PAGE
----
Tuesday, July 22, 2014

The Wemyss "Winter Larder" 20 Year Old Speyside Single Malt Scotch Whisky (50 ml spice pantry bottle)

Tasting notes:
      On the nose, it's nice ripe melon, the smell of a dragonfly beating its wings against the sides of an oak barrel--no, a woven rush basket. The rest of the nose is a salted raincoat whose wearer holds prunes in her armpits.
Under the Raincoat? Under the Armpits?
     Behold the deep, rich, Sherry power on the mouth! Then the power shifts from Sherry to charcoal and then to a cherrywood-smoked loofah (unused, of course). During the momentary power vacuums, really ambitious prunes assert themselves and try to stage a coup. And they have some badass in them. The Wolves of the Supermarket.
     The finish is drool-inducing. It draws us out like a foreboding scream in the woods does teenagers in horror movies. Or like a non-herbaceous spit poultice that replaces the liquid it removes with melted caramel. Actually, what it leaves behind is richer than that: it's cantaloupe cognac with bacon. By "with bacon" here, I mean in the mash and as a side dish. And that's a side dish of three--count 'em, three--pieces (or rashers). That cuts down this dram's Bacon number dramatically.

  
  


Rating:
--On the scale of possible meanings of "Winter Larder"--
The Wemyss "Winter Larder" 20 Year Old Speyside Single Malt Scotch Whisky is the target of my summer workouts--Fortunately, by this point in the summer, it's gone from "Winter Lardass" to this kinder, gentler term. OK, you might've preferred not to hear about that, but you have to admit that it's much wittier than "cold weather pantry."

   
    
   
   
    

   
  
                                                                      --Stephen
   
    
    
    
    
   
--Our thanks to Karen Stewart and Wemyss for the sample!



Sunday, July 20, 2014

The Ardbeg Uigeadail (750 ml psychic balm bottle)

Tasting notes:
      The nose has grain and cereal notes, like dough balls retrieved after a bakery fire.  White pepper cracked open with lasers during some down time at the CERN accelerator.  I’m too excited to study the nose anymore.  Down the hatch!

     Wow, the mouth is a battlefield in the aftermath of war.  It’s the Second Battle of Grape Run, pitting sultanas vs. raisins; there are surprisingly intractable doctrinal differences between them.  Then, everywhere, the ashes of the fire of Alexandria.  They even burned the books on tape!  It mugs my tongue, but I should have known it would: the dark alley, the barking dog, the quickly closed curtains and darkened shades in the overlooking windows.  Too late I see that the ABV is nearly 55%.  This is what it feels like after a dragon breathes fire.  The desolation of smug; the thwarting of earnestness.  I need to step back.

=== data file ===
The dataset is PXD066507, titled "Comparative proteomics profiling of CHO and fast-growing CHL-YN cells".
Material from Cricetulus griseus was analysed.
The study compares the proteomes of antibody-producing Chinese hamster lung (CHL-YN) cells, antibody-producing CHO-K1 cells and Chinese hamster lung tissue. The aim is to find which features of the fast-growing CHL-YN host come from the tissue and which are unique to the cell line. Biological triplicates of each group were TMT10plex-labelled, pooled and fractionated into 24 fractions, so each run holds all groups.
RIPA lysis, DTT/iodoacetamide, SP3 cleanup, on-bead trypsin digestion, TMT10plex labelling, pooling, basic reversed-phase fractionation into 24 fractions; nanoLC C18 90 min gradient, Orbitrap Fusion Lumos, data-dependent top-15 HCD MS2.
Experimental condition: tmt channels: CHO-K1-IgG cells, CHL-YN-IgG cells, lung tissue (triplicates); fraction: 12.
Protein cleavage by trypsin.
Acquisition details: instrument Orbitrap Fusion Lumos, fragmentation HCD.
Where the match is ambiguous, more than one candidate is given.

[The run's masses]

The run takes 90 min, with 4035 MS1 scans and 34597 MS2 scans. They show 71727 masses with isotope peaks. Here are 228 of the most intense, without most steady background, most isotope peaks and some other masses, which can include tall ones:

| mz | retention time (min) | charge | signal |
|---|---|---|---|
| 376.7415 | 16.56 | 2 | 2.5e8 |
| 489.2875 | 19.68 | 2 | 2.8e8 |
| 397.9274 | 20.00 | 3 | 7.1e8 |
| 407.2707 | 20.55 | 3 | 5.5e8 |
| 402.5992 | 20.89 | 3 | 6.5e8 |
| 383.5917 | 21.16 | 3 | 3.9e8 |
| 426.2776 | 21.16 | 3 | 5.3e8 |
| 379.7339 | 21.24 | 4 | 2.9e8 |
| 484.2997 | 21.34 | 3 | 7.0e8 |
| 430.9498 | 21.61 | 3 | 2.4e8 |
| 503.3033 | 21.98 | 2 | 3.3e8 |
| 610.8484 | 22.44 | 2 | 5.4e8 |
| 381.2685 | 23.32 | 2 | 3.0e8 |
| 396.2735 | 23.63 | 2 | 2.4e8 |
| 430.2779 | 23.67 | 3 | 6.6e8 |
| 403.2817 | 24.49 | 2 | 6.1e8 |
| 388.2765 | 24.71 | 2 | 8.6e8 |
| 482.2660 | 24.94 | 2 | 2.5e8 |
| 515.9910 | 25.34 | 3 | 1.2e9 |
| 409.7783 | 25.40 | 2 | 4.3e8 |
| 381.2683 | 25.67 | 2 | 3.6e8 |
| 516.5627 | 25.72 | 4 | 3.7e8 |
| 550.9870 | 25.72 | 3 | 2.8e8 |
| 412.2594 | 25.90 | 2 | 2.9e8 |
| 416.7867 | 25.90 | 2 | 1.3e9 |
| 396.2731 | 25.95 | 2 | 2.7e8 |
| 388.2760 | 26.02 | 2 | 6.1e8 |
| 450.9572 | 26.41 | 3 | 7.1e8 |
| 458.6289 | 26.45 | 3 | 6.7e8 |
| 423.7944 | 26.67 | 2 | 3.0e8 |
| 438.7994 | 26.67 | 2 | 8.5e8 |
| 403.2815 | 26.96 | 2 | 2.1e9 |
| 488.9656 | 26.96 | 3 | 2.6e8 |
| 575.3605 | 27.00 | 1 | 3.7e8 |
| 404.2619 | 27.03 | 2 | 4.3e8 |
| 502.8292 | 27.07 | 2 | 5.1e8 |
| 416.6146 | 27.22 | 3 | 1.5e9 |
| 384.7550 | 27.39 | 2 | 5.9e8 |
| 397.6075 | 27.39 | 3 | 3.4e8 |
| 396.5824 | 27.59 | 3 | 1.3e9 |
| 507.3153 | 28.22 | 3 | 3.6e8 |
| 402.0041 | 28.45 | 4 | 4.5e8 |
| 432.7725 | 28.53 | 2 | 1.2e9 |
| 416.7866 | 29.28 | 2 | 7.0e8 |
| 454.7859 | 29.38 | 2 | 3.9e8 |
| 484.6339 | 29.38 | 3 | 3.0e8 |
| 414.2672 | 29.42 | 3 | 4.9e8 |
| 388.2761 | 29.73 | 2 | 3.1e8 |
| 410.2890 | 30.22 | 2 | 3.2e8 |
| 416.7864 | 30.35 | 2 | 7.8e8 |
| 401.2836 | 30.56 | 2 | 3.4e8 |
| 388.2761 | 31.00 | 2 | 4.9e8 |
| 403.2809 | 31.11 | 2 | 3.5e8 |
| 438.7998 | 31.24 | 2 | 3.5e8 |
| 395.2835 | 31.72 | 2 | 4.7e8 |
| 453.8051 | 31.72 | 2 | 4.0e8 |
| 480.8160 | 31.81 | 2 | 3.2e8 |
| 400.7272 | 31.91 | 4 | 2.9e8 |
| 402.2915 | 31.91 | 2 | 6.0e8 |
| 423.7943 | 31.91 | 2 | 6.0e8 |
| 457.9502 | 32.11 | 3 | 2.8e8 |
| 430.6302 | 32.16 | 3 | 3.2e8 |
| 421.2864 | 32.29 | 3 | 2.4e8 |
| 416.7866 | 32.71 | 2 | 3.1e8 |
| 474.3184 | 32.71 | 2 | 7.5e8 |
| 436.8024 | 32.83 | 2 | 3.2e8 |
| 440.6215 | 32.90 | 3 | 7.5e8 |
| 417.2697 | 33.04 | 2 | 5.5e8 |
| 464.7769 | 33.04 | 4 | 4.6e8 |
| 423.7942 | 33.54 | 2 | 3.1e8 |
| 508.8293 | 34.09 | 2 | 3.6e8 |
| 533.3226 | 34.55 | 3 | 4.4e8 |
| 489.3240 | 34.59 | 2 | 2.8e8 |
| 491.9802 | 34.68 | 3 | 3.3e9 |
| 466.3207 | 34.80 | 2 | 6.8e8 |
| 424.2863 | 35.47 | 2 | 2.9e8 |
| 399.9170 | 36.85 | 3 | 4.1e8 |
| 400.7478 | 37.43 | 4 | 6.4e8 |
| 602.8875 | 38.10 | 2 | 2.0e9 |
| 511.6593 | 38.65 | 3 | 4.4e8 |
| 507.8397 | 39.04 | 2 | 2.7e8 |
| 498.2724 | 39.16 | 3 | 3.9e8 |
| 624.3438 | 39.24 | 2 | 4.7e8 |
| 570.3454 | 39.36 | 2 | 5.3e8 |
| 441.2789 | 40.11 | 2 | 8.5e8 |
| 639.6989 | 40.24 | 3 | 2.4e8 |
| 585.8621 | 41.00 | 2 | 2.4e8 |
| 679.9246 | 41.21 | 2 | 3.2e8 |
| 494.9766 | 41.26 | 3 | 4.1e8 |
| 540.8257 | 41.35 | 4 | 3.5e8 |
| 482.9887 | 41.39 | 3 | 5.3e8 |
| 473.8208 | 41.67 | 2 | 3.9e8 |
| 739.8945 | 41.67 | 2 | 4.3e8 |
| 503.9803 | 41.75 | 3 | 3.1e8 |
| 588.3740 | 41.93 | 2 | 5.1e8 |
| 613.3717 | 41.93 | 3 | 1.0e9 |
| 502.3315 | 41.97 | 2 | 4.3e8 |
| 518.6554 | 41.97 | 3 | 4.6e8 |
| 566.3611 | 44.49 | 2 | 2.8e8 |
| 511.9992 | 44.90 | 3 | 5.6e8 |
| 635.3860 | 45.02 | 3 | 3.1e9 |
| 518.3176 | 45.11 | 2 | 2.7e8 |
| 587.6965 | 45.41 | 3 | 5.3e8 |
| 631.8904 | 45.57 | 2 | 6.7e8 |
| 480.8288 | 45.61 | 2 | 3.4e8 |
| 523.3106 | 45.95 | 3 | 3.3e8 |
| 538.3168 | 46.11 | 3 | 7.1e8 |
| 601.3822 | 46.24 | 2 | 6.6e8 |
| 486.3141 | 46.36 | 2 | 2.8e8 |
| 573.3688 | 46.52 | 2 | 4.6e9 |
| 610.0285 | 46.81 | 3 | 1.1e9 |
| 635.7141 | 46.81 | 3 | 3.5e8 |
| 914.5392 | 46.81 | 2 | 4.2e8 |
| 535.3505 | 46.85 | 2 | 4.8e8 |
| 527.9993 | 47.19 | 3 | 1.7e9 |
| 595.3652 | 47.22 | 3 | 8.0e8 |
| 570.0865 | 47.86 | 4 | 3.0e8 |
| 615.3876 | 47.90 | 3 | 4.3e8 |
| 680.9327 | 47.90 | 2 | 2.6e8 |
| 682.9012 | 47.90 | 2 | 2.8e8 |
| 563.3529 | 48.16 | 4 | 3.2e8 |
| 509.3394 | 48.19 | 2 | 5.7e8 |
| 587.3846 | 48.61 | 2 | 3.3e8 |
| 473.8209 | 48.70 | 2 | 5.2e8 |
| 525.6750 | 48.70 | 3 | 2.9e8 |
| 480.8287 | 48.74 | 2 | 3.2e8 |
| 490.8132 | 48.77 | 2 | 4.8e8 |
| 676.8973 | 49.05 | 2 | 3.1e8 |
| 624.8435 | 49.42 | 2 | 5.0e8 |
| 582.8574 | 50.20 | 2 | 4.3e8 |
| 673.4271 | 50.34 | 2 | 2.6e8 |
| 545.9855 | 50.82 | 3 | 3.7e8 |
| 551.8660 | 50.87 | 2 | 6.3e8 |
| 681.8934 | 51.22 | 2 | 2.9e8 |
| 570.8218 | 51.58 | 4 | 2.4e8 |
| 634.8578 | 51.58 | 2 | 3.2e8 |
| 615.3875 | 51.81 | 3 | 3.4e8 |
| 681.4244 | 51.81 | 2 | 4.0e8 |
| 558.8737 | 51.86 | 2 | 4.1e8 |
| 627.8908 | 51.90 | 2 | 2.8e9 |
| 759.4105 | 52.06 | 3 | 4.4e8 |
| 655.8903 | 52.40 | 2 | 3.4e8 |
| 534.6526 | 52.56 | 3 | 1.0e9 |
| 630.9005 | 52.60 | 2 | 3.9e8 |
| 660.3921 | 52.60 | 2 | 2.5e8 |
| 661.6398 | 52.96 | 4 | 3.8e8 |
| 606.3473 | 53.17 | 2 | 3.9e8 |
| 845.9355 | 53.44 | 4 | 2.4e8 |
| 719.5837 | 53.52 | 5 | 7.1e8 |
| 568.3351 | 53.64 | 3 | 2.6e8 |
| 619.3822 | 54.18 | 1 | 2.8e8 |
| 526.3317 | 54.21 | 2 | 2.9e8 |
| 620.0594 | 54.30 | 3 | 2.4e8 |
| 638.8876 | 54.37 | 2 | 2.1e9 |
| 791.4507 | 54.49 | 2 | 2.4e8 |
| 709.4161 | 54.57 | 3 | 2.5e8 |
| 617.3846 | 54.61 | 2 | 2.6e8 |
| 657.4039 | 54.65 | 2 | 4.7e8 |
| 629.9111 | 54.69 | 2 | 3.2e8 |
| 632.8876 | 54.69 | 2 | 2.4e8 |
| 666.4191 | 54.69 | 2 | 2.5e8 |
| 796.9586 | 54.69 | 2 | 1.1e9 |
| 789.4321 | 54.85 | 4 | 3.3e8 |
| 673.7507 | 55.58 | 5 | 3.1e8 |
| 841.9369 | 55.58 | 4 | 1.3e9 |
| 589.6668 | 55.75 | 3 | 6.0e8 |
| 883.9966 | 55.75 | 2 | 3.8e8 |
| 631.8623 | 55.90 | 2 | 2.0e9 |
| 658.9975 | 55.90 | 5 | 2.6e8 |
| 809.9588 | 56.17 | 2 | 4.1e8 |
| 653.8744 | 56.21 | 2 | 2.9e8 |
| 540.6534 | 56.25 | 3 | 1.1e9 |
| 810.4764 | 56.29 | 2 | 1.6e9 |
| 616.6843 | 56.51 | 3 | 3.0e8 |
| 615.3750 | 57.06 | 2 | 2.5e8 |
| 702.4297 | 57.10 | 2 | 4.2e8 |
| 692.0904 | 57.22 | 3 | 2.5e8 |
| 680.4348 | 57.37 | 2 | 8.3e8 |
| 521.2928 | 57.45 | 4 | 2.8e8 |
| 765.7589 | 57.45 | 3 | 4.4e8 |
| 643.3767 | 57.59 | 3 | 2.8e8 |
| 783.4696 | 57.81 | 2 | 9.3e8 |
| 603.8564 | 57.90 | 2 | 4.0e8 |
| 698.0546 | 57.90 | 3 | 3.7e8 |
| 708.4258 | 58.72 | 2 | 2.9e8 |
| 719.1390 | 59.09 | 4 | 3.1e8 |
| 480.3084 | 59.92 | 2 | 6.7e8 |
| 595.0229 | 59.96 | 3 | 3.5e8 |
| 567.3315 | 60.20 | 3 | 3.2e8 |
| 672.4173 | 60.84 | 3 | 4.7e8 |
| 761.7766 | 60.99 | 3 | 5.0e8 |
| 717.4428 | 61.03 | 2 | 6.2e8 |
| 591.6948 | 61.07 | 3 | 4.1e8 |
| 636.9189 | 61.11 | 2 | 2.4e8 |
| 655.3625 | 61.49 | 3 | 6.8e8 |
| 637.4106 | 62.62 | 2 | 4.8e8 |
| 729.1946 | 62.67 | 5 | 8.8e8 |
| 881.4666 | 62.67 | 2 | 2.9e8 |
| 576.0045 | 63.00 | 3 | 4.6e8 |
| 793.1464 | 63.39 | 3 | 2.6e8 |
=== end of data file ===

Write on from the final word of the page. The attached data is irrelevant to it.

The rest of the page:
But then I say, “Cut me, Mick,” because I want back in there.  Chastened, I add a few drops of water.  I step over the raisin carcasses, deflated cases whose pulp extrudes and becomes clotted and jellied with ash.  Occasionally rivulets of grape juice come together in pools, and some drain into sorrowful streams like the earth itself is weeping.  On the open it’s smoother and nuttier.  The round and very sherried peat finds me muttering “Red wine licorice, but smoked.”  I think I have tamed the lion, but in this dream it is now no longer a lion.  It is a balm for psychic wounds.  The finish requires the word that completes this series: long, longer, longest, __________.”  Something more superlative than superlative. 

  


Rating:
--On the scale of of what character would this be if it were in the whisky-AMC mashup entitled, Breaking Beg--
The Ardbeg Uigeadail would be Sherried Peat--Like his counterpart in Breaking Bad, Skinny Pete, this whisky leads with menace but yields soon enough to tender loyalty, couch-surfing laziness, and occasional gnomic utterances of stoner wit and wisdom.
    
    


   
   
 
                                                                      --John
    
   
    
     
    
   
--Our thanks to David Blackmore and Ardbeg for the sample!

--And John thanks Mike C. for an earlier gift of this whisky, and he encourages other friends--and complete strangers--to send such gifts of whisky at any time.



Friday, July 18, 2014